DavidEGrayson 1:102307d9b701 1 #include "PololuLedStrip.h"
DavidEGrayson 1:102307d9b701 2
DavidEGrayson 26:c3193bc73cff 3 // Our assembly code currently does not work with chip families like the STM32F4
DavidEGrayson 26:c3193bc73cff 4 // that use the same register and a different mask for setting and clearing
DavidEGrayson 26:c3193bc73cff 5 // outputs.
DavidEGrayson 26:c3193bc73cff 6 #ifdef GPIO_IP_WITHOUT_BRR
DavidEGrayson 26:c3193bc73cff 7 #error This chip is not supported: does not have separate registers for setting and clearing GPIO outputs.
DavidEGrayson 26:c3193bc73cff 8 #endif
DavidEGrayson 26:c3193bc73cff 9
DavidEGrayson 1:102307d9b701 10 bool PololuLedStrip::interruptFriendly = false;
DavidEGrayson 1:102307d9b701 11
DavidEGrayson 19:46d7ab0ba3e7 12 // The two timed delays, in units of half-cycles.
DavidEGrayson 19:46d7ab0ba3e7 13 uint8_t led_strip_write_delays[2];
DavidEGrayson 4:d3b60bd43811 14
DavidEGrayson 7:9a088f042ee0 15 void PololuLedStrip::calculateDelays()
DavidEGrayson 7:9a088f042ee0 16 {
DavidEGrayson 15:d69eebdee025 17 int f_mhz = SystemCoreClock / 1000000; // Clock frequency in MHz.
DavidEGrayson 14:672baf3cf941 18
DavidEGrayson 14:672baf3cf941 19 if (f_mhz <= 48)
DavidEGrayson 14:672baf3cf941 20 {
DavidEGrayson 19:46d7ab0ba3e7 21 // The delays below result in 360/1120 ns pulses and a 1880 ns period on the mbed NXP LPC11U24.
DavidEGrayson 14:672baf3cf941 22 led_strip_write_delays[0] = 0;
DavidEGrayson 14:672baf3cf941 23 led_strip_write_delays[1] = 0;
DavidEGrayson 14:672baf3cf941 24 }
DavidEGrayson 14:672baf3cf941 25 else
DavidEGrayson 14:672baf3cf941 26 {
DavidEGrayson 22:5368af3ff07d 27 // Try to generally compute what the delays should be for a wide range of clock frequencies.
DavidEGrayson 14:672baf3cf941 28
DavidEGrayson 14:672baf3cf941 29 // The fudge factors below were experimentally chosen so that we would have
DavidEGrayson 23:881d93b8749a 30 // ~100 ns and ~840 ns pulses and a ~1430 ns period on the mbed NXP LPC1768 (96 MHz Cortex-M3).
DavidEGrayson 17:91fb934a2166 31 // There seem to be some ~100 ns inconsistencies in the timing depending on which example program is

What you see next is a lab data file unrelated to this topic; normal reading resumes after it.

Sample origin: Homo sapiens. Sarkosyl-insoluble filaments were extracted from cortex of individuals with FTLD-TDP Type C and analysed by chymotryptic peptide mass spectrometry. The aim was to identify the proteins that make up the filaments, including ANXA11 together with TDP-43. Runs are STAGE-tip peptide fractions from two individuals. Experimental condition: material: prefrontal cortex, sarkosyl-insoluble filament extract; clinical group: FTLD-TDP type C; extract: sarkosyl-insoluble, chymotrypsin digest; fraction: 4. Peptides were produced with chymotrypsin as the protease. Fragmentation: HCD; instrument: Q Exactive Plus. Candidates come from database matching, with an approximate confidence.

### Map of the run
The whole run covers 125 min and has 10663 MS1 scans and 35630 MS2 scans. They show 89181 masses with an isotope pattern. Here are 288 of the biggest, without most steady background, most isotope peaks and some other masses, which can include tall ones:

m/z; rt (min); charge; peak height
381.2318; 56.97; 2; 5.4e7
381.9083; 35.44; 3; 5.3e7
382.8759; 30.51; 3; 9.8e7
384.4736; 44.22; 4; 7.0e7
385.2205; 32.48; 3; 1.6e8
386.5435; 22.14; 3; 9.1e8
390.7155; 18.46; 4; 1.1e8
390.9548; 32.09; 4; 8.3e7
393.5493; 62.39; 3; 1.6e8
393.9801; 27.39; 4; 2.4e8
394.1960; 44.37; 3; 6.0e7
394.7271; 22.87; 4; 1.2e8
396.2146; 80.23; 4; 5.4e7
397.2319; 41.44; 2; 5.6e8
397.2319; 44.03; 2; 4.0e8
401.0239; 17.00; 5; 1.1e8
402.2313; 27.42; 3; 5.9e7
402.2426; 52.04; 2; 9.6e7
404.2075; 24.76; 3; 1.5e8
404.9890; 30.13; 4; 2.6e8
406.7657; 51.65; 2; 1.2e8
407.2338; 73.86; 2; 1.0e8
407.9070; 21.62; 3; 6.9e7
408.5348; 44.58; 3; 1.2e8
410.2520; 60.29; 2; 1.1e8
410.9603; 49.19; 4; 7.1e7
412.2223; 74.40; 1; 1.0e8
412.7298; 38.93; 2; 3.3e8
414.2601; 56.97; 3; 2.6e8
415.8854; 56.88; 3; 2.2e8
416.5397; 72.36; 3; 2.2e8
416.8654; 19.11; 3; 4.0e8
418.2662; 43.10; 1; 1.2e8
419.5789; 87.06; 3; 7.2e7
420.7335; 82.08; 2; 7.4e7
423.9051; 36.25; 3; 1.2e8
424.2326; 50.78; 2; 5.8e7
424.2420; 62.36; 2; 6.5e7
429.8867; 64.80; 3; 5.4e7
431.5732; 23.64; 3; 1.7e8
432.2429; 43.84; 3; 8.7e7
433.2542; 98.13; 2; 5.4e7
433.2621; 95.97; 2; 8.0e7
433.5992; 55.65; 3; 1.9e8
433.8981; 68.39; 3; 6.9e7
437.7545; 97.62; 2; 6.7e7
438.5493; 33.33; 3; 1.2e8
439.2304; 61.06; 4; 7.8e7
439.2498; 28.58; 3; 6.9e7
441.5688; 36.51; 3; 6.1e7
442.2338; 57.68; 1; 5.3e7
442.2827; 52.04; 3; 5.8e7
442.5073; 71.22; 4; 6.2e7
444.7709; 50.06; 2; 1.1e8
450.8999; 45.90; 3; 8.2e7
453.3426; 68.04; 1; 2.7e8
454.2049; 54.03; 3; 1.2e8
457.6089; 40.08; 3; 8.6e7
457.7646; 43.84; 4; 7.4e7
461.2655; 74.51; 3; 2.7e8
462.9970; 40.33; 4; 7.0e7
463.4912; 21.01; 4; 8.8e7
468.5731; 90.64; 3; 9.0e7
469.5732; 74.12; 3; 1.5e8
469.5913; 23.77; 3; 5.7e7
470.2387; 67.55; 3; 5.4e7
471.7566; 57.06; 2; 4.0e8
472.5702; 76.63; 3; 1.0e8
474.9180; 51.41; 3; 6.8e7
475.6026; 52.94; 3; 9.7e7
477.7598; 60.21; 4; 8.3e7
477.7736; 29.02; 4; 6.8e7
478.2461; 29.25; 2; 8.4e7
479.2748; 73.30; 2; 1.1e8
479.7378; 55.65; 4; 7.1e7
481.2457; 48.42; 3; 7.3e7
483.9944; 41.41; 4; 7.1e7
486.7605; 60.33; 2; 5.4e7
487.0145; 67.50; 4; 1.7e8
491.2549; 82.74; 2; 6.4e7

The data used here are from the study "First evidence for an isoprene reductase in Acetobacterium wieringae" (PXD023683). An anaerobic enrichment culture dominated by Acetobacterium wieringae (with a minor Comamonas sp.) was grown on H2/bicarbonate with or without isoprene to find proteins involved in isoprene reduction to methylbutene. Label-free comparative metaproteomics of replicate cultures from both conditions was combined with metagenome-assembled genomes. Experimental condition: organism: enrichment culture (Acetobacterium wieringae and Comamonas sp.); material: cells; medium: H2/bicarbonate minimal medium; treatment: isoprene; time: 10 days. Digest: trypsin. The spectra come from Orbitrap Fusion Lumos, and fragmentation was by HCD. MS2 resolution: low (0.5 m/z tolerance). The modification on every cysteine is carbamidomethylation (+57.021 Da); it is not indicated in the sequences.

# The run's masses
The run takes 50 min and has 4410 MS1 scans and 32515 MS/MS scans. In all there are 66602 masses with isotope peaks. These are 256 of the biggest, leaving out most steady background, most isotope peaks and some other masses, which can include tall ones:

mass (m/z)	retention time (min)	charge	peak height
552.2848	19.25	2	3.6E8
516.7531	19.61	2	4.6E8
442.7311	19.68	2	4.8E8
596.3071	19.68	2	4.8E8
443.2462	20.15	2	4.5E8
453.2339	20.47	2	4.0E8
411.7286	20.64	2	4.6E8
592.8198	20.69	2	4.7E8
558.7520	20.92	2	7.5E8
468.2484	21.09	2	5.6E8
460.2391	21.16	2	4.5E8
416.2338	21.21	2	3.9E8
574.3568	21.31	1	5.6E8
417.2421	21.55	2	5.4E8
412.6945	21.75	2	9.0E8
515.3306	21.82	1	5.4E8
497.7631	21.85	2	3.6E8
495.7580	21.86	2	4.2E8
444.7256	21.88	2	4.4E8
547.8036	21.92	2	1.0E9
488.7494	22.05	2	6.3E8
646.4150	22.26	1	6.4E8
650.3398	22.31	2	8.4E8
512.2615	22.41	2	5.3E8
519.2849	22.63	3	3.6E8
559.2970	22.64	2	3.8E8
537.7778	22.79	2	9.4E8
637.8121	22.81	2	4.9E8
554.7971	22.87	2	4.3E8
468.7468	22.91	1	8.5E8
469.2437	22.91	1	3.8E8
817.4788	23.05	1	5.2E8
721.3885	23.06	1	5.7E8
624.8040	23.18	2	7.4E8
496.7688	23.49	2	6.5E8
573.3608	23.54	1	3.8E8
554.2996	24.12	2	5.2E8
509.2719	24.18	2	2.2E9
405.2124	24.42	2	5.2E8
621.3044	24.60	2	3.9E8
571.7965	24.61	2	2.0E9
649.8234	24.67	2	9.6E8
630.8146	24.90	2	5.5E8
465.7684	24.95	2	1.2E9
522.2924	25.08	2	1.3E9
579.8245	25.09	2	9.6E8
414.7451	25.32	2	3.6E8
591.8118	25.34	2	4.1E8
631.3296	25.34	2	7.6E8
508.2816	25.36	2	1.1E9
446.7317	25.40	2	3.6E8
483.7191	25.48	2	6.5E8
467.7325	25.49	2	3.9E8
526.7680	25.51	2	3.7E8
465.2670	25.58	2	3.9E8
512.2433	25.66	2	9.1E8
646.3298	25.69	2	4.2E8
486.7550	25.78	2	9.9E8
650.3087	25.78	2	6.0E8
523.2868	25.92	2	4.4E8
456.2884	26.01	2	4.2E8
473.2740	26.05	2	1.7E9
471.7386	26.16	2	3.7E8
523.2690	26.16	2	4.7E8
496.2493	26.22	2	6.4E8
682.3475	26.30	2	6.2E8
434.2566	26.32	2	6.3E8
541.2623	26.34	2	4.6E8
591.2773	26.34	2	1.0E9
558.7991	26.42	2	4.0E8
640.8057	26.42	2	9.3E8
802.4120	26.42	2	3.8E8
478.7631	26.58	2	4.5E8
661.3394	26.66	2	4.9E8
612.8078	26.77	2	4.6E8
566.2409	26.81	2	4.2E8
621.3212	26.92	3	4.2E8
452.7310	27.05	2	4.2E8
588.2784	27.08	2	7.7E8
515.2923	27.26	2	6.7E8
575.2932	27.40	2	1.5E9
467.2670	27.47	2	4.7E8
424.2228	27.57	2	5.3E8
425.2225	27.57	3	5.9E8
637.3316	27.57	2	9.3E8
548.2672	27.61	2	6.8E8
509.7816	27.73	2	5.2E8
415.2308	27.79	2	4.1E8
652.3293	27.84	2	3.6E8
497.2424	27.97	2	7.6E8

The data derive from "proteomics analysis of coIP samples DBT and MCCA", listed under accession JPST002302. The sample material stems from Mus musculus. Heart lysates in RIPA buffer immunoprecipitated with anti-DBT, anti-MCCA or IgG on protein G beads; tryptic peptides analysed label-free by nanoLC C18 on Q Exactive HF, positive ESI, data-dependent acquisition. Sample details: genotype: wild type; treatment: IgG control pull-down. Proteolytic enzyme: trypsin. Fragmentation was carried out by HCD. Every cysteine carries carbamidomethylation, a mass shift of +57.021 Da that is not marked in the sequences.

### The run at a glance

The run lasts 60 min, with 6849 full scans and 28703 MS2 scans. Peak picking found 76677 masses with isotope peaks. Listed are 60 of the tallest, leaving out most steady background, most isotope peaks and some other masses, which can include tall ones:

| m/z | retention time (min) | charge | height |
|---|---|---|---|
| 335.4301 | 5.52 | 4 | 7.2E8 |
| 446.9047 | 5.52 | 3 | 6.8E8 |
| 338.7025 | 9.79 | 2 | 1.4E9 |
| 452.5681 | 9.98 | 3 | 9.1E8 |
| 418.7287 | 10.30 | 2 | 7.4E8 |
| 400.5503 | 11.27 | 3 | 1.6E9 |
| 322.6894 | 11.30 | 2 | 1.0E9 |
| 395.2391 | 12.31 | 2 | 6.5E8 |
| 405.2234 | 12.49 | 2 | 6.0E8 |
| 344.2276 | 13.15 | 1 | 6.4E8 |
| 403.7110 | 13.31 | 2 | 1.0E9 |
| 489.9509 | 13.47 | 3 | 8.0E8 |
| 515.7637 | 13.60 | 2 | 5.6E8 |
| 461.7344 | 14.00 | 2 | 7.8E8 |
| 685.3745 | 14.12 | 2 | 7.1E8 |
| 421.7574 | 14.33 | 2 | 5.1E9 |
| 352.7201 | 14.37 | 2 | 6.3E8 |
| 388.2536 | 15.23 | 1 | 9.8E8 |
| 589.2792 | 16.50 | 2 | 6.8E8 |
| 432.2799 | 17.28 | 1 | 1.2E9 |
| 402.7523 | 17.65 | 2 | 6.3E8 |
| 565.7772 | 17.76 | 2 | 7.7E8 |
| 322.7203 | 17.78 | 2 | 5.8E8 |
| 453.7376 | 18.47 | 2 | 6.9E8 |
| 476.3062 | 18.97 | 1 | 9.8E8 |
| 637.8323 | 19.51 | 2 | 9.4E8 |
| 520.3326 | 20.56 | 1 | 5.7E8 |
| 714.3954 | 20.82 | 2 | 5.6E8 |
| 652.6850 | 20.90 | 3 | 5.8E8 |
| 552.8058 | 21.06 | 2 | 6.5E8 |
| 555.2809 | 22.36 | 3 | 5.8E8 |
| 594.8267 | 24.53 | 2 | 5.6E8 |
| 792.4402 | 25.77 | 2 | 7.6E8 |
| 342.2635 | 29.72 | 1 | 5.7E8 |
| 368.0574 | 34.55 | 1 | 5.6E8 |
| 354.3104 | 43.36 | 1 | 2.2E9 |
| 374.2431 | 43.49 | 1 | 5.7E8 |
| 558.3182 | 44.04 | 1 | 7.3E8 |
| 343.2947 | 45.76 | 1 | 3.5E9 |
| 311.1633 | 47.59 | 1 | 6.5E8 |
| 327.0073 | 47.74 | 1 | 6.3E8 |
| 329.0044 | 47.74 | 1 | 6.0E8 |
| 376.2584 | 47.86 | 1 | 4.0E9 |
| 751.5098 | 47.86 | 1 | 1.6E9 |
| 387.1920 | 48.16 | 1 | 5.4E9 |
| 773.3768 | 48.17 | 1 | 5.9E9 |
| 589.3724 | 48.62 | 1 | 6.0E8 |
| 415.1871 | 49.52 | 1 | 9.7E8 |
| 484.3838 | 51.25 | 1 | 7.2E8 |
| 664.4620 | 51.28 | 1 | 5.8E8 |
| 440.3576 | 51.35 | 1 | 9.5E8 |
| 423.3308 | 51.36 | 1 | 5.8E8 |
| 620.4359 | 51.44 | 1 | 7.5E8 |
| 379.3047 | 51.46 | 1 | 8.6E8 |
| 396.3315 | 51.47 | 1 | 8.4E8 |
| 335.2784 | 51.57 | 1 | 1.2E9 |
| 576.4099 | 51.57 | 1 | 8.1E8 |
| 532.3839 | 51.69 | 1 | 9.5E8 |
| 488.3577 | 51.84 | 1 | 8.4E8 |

DavidEGrayson 17:91fb934a2166 32 // running; the most likely explanation is some kind of flash caching that affects the timing.
DavidEGrayson 14:672baf3cf941 33 // If you ever change these numbers, it is important to check the the subtractions below
DavidEGrayson 19:46d7ab0ba3e7 34 // will not overflow in the worst case (smallest possible f_mhz).
DavidEGrayson 23:881d93b8749a 35 //
DavidEGrayson 23:881d93b8749a 36 // On an STM32F303K8 (72 MHz Cortex-M4), these delays give us ~170 ns and ~840 ns pulses
DavidEGrayson 23:881d93b8749a 37 // and a ~1595 ns period, and there were no timing differences between the two
DavidEGrayson 23:881d93b8749a 38 // example programs.
DavidEGrayson 19:46d7ab0ba3e7 39 led_strip_write_delays[0] = 750*f_mhz/1000 - 33;
DavidEGrayson 19:46d7ab0ba3e7 40 led_strip_write_delays[1] = 550*f_mhz/1000 - 20;
DavidEGrayson 15:d69eebdee025 41 }
DavidEGrayson 15:d69eebdee025 42
DavidEGrayson 15:d69eebdee025 43 // Convert from units of cycles to units of half-cycles; it makes the assembly faster.
DavidEGrayson 22:5368af3ff07d 44 led_strip_write_delays[0] <<= 1;
DavidEGrayson 22:5368af3ff07d 45 led_strip_write_delays[1] <<= 1;
DavidEGrayson 7:9a088f042ee0 46 }
DavidEGrayson 6:9d0530b7dae2 47
DavidEGrayson 1:102307d9b701 48 PololuLedStrip::PololuLedStrip(PinName pinName)
DavidEGrayson 1:102307d9b701 49 {
DavidEGrayson 22:5368af3ff07d 50 gpio_init_out(&gpio, pinName);
DavidEGrayson 1:102307d9b701 51 }
DavidEGrayson 1:102307d9b701 52
DavidEGrayson 1:102307d9b701 53 void PololuLedStrip::write(rgb_color * colors, unsigned int count)
DavidEGrayson 1:102307d9b701 54 {
DavidEGrayson 8:1578776ceac5 55 calculateDelays();
DavidEGrayson 8:1578776ceac5 56
DavidEGrayson 1:102307d9b701 57 __disable_irq(); // Disable interrupts temporarily because we don't want our pulse timing to be messed up.
DavidEGrayson 7:9a088f042ee0 58
DavidEGrayson 1:102307d9b701 59 while(count--)
DavidEGrayson 1:102307d9b701 60 {
DavidEGrayson 9:6ffb85d69eaf 61 led_strip_write_color(colors, gpio.reg_set, gpio.reg_clr, gpio.mask);
DavidEGrayson 9:6ffb85d69eaf 62 colors++;
DavidEGrayson 9:6ffb85d69eaf 63
DavidEGrayson 1:102307d9b701 64 if (interruptFriendly)
DavidEGrayson 1:102307d9b701 65 {
DavidEGrayson 1:102307d9b701 66 __enable_irq();
DavidEGrayson 1:102307d9b701 67 __nop();
DavidEGrayson 1:102307d9b701 68 __nop();
DavidEGrayson 1:102307d9b701 69 __nop();
DavidEGrayson 1:102307d9b701 70 __disable_irq();
DavidEGrayson 1:102307d9b701 71 }
DavidEGrayson 1:102307d9b701 72 }
DavidEGrayson 1:102307d9b701 73
DavidEGrayson 1:102307d9b701 74 __enable_irq(); // Re-enable interrupts now that we are done.
DavidEGrayson 25:d72818ba17cc 75 wait_us(80); // Send the reset signal.
DavidEGrayson 1:102307d9b701 76 }